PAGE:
FREEDOM AND DANGER IN MEXICO
One of those of those nineteenth century French essayist once said “It profits me but little, after all, that a vigilant authority always protects the tranquility of my pleasures and constantly averts all dangers from my path, without my care or concern, if this same authority is the absolute master of my liberty and my life”
There is a rumor that Liberty and her long time running mate, danger, are still alive and living down in Mexico. There is in Mexico; 1950’s style drinking and driving, avoidance of complicated expensive federal laws when hiring workers, we ride in the back of pickup trucks and sometimes drive sin aseguro, no insurance or current tags. Policia may be following you that are paid so little they live mostly off mordida. Slick money handlers often work the Pemex pumps. One day, back in the hills, there may arrive an evil man packing a machete looking in that unsavory way at your wife and you will know for a certainty that you will die or kill. There are also in the arroyos, always, the lesser every day possible dangers of poisonous snakes and various venomous insects moving around out beyond your bedroll where the fire’s light ends.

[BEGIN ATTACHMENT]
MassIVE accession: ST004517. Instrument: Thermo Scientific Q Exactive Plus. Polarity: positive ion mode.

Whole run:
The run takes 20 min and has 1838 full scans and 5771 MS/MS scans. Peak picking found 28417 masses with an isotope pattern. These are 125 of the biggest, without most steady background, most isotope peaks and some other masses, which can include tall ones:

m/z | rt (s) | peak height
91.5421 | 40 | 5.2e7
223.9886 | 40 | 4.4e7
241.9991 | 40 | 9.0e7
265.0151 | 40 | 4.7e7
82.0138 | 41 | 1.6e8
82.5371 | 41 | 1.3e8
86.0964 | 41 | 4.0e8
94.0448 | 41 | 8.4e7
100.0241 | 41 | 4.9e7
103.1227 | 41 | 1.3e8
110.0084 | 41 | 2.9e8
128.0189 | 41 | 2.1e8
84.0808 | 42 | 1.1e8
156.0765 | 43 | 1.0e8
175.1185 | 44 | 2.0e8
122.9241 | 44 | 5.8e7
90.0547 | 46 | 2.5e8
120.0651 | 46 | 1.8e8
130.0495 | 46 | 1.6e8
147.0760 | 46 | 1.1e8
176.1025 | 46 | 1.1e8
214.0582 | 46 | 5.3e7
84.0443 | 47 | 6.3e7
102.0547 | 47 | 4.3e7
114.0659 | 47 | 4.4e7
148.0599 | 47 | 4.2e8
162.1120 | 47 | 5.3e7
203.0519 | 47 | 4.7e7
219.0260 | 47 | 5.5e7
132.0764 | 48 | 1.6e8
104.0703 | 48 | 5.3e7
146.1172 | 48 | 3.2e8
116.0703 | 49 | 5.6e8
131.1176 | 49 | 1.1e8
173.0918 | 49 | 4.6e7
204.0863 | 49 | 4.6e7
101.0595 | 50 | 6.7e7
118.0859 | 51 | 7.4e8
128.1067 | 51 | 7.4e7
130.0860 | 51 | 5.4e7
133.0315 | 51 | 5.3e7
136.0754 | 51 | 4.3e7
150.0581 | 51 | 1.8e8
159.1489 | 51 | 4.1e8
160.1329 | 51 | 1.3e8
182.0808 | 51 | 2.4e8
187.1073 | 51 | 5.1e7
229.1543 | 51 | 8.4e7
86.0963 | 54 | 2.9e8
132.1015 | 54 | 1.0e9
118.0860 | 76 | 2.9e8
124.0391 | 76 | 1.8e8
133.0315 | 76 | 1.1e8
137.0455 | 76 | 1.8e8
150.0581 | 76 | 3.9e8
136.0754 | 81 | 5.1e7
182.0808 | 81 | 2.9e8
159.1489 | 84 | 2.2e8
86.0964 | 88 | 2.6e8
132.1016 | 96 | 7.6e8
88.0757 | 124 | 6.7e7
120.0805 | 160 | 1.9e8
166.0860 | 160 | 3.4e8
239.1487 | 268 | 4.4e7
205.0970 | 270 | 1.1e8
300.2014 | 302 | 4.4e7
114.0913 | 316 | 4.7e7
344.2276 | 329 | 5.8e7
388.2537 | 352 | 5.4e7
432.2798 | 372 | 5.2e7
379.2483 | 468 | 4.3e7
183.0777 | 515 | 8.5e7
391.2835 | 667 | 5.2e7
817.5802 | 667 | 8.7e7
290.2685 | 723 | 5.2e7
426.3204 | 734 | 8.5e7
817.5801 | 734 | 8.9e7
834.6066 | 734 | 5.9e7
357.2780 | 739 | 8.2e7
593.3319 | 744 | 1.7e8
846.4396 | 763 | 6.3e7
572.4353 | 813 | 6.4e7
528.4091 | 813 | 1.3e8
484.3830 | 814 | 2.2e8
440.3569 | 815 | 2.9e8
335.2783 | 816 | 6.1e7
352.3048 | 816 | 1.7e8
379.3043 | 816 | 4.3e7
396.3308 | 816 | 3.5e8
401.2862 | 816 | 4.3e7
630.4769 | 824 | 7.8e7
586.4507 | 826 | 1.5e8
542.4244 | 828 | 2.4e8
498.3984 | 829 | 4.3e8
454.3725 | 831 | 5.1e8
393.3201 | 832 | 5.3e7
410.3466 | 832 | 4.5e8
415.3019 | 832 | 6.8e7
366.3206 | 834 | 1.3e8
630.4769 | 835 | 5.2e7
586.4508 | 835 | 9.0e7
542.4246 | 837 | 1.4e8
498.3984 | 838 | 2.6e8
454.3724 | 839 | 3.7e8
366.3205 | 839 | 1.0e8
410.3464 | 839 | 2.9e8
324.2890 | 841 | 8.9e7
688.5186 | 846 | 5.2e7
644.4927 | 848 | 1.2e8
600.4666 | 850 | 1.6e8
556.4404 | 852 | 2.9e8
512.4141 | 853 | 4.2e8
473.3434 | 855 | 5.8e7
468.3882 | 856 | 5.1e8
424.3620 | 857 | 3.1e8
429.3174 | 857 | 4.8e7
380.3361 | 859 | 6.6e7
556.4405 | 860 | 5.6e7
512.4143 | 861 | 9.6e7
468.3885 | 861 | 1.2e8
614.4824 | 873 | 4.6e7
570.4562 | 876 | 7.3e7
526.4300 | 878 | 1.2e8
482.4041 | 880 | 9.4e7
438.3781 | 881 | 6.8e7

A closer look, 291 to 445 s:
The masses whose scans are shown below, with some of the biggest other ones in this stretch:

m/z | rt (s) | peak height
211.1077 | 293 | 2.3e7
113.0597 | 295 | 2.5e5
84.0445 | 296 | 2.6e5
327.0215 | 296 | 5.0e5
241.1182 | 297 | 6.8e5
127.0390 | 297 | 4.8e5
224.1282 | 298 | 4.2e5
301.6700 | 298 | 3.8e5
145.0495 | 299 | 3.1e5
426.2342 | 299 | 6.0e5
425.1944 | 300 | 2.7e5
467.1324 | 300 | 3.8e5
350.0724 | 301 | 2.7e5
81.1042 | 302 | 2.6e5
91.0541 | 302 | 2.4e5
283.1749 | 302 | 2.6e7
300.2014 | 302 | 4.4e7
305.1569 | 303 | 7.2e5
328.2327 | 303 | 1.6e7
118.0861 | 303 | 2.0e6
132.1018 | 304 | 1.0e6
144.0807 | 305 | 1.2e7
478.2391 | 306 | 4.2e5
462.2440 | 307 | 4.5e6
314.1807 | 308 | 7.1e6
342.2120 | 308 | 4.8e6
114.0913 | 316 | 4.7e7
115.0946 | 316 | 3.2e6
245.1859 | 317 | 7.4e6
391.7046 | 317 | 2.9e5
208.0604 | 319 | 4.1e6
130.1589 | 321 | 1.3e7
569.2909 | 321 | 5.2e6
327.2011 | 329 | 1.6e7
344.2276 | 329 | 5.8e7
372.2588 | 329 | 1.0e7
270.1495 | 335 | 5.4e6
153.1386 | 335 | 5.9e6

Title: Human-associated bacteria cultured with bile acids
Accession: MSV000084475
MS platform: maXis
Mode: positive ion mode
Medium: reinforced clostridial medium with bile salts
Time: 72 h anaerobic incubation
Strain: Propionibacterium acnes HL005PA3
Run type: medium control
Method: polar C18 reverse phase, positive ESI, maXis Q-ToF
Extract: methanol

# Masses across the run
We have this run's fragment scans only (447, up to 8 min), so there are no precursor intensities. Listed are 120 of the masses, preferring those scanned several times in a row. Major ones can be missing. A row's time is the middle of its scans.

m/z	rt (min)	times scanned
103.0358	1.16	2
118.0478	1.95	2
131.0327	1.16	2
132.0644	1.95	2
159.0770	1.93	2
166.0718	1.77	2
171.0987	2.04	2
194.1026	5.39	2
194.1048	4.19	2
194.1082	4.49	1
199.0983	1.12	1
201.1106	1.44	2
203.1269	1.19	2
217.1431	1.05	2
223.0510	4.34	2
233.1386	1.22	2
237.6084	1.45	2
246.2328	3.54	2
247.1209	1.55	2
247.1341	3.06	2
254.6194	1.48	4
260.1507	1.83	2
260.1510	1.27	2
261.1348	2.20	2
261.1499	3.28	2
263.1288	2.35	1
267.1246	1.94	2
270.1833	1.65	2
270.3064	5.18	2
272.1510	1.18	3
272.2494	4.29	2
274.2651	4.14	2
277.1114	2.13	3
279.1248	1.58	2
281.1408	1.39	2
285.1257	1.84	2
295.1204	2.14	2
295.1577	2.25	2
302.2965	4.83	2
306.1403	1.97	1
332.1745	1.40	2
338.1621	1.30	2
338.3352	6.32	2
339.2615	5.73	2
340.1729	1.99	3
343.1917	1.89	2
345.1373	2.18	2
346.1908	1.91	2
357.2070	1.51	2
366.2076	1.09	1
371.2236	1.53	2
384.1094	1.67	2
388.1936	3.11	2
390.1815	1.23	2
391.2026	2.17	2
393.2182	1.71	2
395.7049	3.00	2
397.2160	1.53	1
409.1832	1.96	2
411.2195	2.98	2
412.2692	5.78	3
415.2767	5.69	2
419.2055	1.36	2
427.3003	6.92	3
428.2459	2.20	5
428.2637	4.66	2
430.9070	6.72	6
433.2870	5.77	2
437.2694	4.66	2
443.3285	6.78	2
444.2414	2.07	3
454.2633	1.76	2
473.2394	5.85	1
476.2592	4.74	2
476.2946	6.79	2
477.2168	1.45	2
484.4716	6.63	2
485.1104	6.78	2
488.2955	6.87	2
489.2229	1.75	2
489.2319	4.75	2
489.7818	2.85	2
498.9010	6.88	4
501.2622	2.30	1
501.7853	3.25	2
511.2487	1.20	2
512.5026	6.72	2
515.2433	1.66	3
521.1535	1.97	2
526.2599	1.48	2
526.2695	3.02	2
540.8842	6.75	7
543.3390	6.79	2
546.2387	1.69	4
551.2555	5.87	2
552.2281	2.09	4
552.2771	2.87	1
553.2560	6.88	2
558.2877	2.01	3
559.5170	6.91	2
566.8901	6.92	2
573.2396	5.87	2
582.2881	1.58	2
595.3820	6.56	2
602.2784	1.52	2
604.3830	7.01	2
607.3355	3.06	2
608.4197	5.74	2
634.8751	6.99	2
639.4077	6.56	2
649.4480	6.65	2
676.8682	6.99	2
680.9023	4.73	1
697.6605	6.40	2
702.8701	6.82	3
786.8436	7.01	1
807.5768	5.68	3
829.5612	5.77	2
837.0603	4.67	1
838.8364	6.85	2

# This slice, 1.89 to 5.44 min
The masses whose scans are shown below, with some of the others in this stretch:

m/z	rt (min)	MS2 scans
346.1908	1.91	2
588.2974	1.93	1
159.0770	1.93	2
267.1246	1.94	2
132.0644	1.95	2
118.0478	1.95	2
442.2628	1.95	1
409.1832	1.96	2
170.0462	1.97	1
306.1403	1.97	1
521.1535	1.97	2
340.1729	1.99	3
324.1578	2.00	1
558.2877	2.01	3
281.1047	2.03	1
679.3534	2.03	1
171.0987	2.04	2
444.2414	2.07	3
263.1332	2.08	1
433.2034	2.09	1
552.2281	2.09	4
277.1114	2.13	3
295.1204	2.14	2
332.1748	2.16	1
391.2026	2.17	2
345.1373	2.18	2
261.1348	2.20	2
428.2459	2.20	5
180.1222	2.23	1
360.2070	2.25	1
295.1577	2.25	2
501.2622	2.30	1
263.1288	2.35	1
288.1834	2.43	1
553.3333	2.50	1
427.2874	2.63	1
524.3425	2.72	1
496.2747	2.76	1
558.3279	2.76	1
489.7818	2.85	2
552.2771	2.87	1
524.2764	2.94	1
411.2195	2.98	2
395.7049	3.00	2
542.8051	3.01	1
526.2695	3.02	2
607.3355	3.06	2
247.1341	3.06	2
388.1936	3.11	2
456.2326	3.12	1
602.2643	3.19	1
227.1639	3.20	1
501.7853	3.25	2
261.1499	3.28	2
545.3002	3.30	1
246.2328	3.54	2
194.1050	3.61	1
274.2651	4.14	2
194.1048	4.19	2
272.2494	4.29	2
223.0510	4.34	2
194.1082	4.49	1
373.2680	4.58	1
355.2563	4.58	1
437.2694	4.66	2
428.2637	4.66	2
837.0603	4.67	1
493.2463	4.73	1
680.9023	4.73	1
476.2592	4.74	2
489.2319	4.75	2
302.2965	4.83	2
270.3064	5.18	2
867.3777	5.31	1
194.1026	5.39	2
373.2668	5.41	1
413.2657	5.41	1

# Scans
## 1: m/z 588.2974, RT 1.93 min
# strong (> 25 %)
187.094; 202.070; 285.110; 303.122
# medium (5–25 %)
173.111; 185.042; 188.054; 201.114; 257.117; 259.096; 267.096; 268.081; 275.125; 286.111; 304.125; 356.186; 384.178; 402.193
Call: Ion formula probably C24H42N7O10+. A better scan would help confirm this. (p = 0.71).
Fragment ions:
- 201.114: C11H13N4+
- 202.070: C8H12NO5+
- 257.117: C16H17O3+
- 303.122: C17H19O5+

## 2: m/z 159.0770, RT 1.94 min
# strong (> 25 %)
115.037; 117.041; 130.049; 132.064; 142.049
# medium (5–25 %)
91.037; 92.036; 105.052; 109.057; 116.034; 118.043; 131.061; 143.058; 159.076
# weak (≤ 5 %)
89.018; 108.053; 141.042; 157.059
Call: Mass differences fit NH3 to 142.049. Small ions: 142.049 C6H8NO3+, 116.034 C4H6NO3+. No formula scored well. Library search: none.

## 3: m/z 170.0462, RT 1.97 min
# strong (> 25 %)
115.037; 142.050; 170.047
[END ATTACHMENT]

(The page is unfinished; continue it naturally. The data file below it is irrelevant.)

There is also down here, no worry of lawsuits. There probably is every regulation you could imagine but they are mostly ignored. Children walk to school unaccompanied. They talk to strangers sometimes. Like a Mexicanneighbour of mine once said to me, Mexico es libre.
There is in Mexico the freedom of a simpler era in the north that we were foolish to let them take from us. It happened like aging ……….small changes year by year by those who had the plan and went to all the meetings……… and we arrive surprised and hemmed in as the last of the wild horses will be when the Buck fences are gone and the country is all organized, blocked at every turn by regulations and no trespassing without permission Land Conservancy signs.
Alle Rechte an diesem Beitrag liegen beim Autoren. Der Beitrag wurde auf e-Stories.org vom Autor eingeschickt Sam Whitehead.
Veröffentlicht auf e-Stories.org am 03.05.2012.